• Bronchopulmonary (hilar) lymph nodes locate in the hilus of
each lung and receive lymph from lung and empty
into trachobronchial lymph nodes.
• The trachobrochial lymph nodes locate near the bifurcation
of trachea. They divided into superior and inferior two
groups. They empty into paratracheal lymph nodes and then
empty into right and left bronchomediastinal trunks.
Mediastinal nodes
• Present in the central part of the
chest, between the lungs.
• It also considered as part of thoracic nodes.
• Two major groups
– Anterior mediastinal
– Posterior mediastinal
• Mediastinal lymph nodes are responsible for
helping bone marrow and thymus produce
mature lymphocytes.
Anterior mediastinal lymph nodes
• Located anterior to the heart and posterior
to the sternum.
• Receive lymph from,
– Thymus
– Heart
– Pericardium
– Diaphragm
– Superior surface of liver
• Drains into right and left bronchomediastinal trunks.
Posterior mediastinal lymph nodes
• Located posterior to the heart and anterior
to the spinal column.
• Lie around oesophagus and thoracic aorta.
• It drains from oesophagus and tissues
around thoracic aorta.
• Drains into thoracic duct.
Supratrochlear nodes
• These nodes are locate near elbow and
medial epicondyle of humerus.
• Also known as Cubital lymph nodes.
• They drain from,
– Fingers
– Ulnar side of the arm
– Superficial areas of the forearm
• Drains into axillary lymph
nodes.
Abdominal nodes
• Right and left para aortic nodes
• External illiac nodes
• Common illiac nodes
• Internal illiac nodes
• Epigastric nodes
• Lumbar glands
Mesentric nodes
• Distributed in the lower abdomen, they lie
close to the small intestine.
• They drain cecum, jejunum, ileum, colon
and upper part of rectum.
Inguinal nodes
• Located in the groin area.
• They may be superficial or deep.
• They receive lymph from the genital areas,
buttock, anus, abdominal wall and legs.
Femoral nodes
• Located in the upper thigh portion along the
femoral veins.
• They drain from some of the genital parts, buttock,
thigh and the medial side of the leg.
Popliteal nodes
• Present in the knee area called popliteal fossa.
• There are two sets of popliteal lymph nodes some
are present beneath the popliteal fascia and some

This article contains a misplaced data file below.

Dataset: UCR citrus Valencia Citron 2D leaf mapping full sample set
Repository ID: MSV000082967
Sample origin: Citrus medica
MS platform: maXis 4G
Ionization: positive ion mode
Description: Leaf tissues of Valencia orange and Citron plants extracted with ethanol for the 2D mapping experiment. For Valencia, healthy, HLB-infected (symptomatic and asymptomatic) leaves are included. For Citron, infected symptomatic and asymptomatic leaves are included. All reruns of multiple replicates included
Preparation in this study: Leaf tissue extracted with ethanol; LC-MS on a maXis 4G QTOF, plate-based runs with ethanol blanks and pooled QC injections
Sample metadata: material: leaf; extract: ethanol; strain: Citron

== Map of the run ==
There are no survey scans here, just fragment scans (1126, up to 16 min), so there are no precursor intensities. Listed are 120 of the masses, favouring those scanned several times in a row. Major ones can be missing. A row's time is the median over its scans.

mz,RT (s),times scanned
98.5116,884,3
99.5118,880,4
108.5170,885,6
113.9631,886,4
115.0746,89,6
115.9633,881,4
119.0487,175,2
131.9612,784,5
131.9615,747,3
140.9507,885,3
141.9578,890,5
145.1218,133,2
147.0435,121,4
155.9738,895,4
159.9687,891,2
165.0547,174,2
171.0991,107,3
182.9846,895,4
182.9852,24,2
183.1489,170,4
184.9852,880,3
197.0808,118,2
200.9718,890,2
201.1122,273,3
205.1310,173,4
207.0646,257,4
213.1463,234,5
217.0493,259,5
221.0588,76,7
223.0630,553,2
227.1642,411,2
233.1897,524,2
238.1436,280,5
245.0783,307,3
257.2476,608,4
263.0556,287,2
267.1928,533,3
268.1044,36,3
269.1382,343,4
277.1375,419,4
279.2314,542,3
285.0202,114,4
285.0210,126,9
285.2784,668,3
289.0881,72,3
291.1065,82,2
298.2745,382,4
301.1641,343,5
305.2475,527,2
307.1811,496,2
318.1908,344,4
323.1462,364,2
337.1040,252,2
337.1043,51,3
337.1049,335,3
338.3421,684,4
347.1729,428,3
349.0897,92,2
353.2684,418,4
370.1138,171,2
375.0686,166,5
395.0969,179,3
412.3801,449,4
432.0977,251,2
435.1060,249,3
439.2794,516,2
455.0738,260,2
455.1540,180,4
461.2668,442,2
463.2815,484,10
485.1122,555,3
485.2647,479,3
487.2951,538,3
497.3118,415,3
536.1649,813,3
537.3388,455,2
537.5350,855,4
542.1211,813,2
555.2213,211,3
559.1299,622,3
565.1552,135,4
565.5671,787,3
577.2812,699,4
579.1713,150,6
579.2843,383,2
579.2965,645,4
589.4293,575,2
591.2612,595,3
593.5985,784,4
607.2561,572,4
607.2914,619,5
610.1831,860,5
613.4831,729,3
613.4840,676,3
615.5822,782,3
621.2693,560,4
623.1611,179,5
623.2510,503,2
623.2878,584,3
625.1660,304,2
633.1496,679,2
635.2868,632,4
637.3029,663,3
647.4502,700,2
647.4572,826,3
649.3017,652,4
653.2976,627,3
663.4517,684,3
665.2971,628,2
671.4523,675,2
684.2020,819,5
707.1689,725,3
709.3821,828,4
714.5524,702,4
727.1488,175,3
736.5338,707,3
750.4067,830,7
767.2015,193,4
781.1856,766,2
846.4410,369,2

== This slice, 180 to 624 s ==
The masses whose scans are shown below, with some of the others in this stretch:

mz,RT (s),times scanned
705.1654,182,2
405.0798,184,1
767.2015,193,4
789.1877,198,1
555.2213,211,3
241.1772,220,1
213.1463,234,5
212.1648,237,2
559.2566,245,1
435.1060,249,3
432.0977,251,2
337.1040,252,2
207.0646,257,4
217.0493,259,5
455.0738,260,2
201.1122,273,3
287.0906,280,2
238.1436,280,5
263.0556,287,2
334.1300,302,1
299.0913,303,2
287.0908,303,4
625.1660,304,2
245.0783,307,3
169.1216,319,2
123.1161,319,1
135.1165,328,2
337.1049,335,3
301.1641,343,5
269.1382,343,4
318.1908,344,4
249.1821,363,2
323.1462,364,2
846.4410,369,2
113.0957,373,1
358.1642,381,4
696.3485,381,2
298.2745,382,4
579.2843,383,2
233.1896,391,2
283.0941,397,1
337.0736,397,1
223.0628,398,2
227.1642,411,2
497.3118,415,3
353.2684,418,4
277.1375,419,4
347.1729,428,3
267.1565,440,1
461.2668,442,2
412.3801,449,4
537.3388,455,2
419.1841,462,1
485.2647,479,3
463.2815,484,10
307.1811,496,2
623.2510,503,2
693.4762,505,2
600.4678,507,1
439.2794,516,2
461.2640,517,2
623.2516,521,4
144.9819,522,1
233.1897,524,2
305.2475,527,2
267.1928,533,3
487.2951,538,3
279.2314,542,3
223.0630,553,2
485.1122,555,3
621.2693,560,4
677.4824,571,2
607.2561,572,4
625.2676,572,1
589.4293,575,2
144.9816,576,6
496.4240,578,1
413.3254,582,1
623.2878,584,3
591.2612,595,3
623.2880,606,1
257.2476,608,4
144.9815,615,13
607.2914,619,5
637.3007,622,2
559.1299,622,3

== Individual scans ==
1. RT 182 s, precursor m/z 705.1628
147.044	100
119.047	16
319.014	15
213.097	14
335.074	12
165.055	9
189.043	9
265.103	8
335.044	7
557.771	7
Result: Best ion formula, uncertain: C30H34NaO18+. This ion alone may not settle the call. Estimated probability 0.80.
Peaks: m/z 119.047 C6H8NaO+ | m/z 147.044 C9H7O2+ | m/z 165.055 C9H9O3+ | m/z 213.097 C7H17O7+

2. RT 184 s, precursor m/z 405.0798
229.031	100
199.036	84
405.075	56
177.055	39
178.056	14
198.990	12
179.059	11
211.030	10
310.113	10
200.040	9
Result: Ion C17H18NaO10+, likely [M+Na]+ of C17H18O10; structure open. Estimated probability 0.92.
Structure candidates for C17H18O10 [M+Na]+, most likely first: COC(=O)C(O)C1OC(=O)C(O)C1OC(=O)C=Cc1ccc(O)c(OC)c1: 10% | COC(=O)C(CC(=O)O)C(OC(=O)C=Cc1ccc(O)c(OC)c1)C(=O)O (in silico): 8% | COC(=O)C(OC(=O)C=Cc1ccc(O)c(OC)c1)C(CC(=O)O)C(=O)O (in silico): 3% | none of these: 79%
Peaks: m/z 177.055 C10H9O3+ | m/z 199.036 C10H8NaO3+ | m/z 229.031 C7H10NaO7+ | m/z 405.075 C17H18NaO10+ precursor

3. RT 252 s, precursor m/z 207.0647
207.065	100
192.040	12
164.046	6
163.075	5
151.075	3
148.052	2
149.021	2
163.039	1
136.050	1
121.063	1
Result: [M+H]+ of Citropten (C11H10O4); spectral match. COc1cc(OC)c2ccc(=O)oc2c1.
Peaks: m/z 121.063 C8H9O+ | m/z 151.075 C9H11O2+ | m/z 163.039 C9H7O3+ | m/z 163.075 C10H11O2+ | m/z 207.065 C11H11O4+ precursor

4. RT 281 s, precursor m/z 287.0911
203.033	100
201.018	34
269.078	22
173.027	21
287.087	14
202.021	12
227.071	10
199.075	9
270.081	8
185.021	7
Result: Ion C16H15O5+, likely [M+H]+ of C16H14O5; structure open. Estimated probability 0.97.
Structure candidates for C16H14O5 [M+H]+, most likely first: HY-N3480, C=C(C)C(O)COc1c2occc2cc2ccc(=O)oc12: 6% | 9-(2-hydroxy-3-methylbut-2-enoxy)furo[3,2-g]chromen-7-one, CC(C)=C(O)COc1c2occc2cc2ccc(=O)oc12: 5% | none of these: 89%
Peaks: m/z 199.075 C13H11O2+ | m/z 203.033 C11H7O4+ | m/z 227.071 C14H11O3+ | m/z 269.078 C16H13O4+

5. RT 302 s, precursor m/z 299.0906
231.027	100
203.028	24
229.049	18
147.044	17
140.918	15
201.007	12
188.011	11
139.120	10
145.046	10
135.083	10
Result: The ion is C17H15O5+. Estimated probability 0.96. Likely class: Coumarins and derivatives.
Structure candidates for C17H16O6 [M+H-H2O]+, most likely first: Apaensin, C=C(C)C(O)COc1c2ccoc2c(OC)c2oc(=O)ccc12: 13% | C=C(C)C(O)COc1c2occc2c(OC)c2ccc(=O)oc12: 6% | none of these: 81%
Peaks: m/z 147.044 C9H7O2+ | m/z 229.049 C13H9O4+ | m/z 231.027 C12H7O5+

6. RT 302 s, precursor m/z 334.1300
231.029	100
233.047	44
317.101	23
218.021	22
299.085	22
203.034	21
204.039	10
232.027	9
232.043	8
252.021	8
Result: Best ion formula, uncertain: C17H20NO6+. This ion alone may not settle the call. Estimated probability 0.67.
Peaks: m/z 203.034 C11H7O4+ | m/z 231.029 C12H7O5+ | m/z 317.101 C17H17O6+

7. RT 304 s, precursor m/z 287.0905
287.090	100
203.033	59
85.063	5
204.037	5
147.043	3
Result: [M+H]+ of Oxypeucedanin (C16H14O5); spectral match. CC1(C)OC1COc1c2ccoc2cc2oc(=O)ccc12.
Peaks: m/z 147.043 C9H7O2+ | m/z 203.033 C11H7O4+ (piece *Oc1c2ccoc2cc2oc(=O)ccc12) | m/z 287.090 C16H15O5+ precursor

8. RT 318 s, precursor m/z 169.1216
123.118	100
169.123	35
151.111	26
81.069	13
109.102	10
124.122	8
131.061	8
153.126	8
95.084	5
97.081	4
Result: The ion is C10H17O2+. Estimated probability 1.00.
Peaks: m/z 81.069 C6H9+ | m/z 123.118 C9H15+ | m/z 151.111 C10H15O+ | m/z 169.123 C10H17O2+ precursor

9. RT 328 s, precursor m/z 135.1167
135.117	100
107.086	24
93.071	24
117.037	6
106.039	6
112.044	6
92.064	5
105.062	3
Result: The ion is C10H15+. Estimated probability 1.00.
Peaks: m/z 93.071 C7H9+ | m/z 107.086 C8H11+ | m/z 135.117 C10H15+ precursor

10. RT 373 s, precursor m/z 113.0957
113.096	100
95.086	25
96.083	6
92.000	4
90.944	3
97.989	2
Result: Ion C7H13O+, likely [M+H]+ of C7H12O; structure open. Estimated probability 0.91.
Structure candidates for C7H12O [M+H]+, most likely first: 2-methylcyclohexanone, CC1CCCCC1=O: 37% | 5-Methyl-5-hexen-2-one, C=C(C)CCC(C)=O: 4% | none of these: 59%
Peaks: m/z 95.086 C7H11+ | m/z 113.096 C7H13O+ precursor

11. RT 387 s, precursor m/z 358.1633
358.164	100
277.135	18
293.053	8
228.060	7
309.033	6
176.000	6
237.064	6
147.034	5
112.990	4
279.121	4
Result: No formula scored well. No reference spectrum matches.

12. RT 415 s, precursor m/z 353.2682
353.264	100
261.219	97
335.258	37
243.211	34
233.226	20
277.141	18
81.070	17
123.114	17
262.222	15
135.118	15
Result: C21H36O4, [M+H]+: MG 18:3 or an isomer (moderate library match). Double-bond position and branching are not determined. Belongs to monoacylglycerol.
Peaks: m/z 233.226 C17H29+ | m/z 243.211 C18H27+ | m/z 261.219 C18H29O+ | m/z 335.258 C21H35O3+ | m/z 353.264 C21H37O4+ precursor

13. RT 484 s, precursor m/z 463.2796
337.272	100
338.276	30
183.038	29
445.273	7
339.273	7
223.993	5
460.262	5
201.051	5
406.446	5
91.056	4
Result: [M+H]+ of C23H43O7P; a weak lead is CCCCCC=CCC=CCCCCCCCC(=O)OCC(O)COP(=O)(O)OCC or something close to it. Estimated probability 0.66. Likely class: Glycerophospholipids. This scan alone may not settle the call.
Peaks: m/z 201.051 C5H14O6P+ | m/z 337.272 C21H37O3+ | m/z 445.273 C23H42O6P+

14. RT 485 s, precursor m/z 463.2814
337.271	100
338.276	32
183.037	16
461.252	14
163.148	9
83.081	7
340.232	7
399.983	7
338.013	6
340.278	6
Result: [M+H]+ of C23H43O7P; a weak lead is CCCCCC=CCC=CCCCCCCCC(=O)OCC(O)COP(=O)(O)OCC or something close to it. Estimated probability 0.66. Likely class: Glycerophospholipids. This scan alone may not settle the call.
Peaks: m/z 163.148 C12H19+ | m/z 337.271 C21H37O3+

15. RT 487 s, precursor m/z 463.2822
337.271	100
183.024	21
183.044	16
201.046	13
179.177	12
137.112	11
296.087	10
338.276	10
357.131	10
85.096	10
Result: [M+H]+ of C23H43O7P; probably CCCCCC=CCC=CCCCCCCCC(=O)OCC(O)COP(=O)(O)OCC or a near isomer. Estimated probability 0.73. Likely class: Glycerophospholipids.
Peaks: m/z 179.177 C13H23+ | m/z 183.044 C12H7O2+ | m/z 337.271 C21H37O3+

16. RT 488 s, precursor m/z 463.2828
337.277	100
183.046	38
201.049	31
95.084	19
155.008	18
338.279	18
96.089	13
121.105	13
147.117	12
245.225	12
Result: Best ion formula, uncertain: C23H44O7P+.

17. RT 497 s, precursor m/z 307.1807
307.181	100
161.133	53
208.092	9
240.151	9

are found between the popliteal artery and the
posterior surface of the knee joint.
• They drain from the knee, thigh, calf and feet.
LYMPHOID ORGANS
• Spleen
• Thymus
• Tonsils
• Peyer’s patches
Spleen
• Spleen is the largest lymph organ.
• Location: In the left hypochondrium of abdominal cavity,
directly below the diaphragm, above the left kidney &
descending colon, & behind the fundus of the stomach.
• Structure:
o Oval in shape.
o Purplish in colour.
o Soft and highly vascular.
o About 12 cm long.
o It weighs about 200 g.
o The anterior surface is
covered with peritoneum.
o Structure is similar to lymph
node.
o Spleen is covered by fibrous
capsule.
o Trabeculae are inward capsular
extensions that divide spleen into
compatments.
o The spleen parenchyma consists of
two different kinds of tissue called
white pulp and red pulp.
– White pulp involved in immune
functions. It consist of lymphocytes
and macrophages. It is arranged
arround central arteries (branches of
splenic artery).
– Red pulp consists of blood filled
venous sinuses called splenic
sinusoids and splenic (Billroth’s)
cords. Splenic cords are regions of
reticular connective tissue, that
separate splenic sinusoids. Splenic
cords consist of RBC, macrophages,
lymphocytes, plasma cells, and
granulocytes. It destroy damaged
RBCs and blood borne pathogens.
• Spleen has a hilum through which the splenic
artery, splenic vein, nerves and efferent lymphatic
vessels passes.
• Arterial supply: splenic artery. Branches of
splenic arteries are called central arteries.
• Venous drainage: splenic vein
• Lymphatic drainage:
– No proper lymphatics.
– Few lymphatics arise from capsule and trabeculae drain
into pancreatic splenic lymph nodes.
• Nerve supply: sympathetic fibers derived from
coeliac plexus.
Thymus
Location:
• In the mediastinum between the sternum and the aorta.
Structure:
• Reddish appearance.
• Weighs about 10 to 15 g at birth and grows till puberty (30-40 g).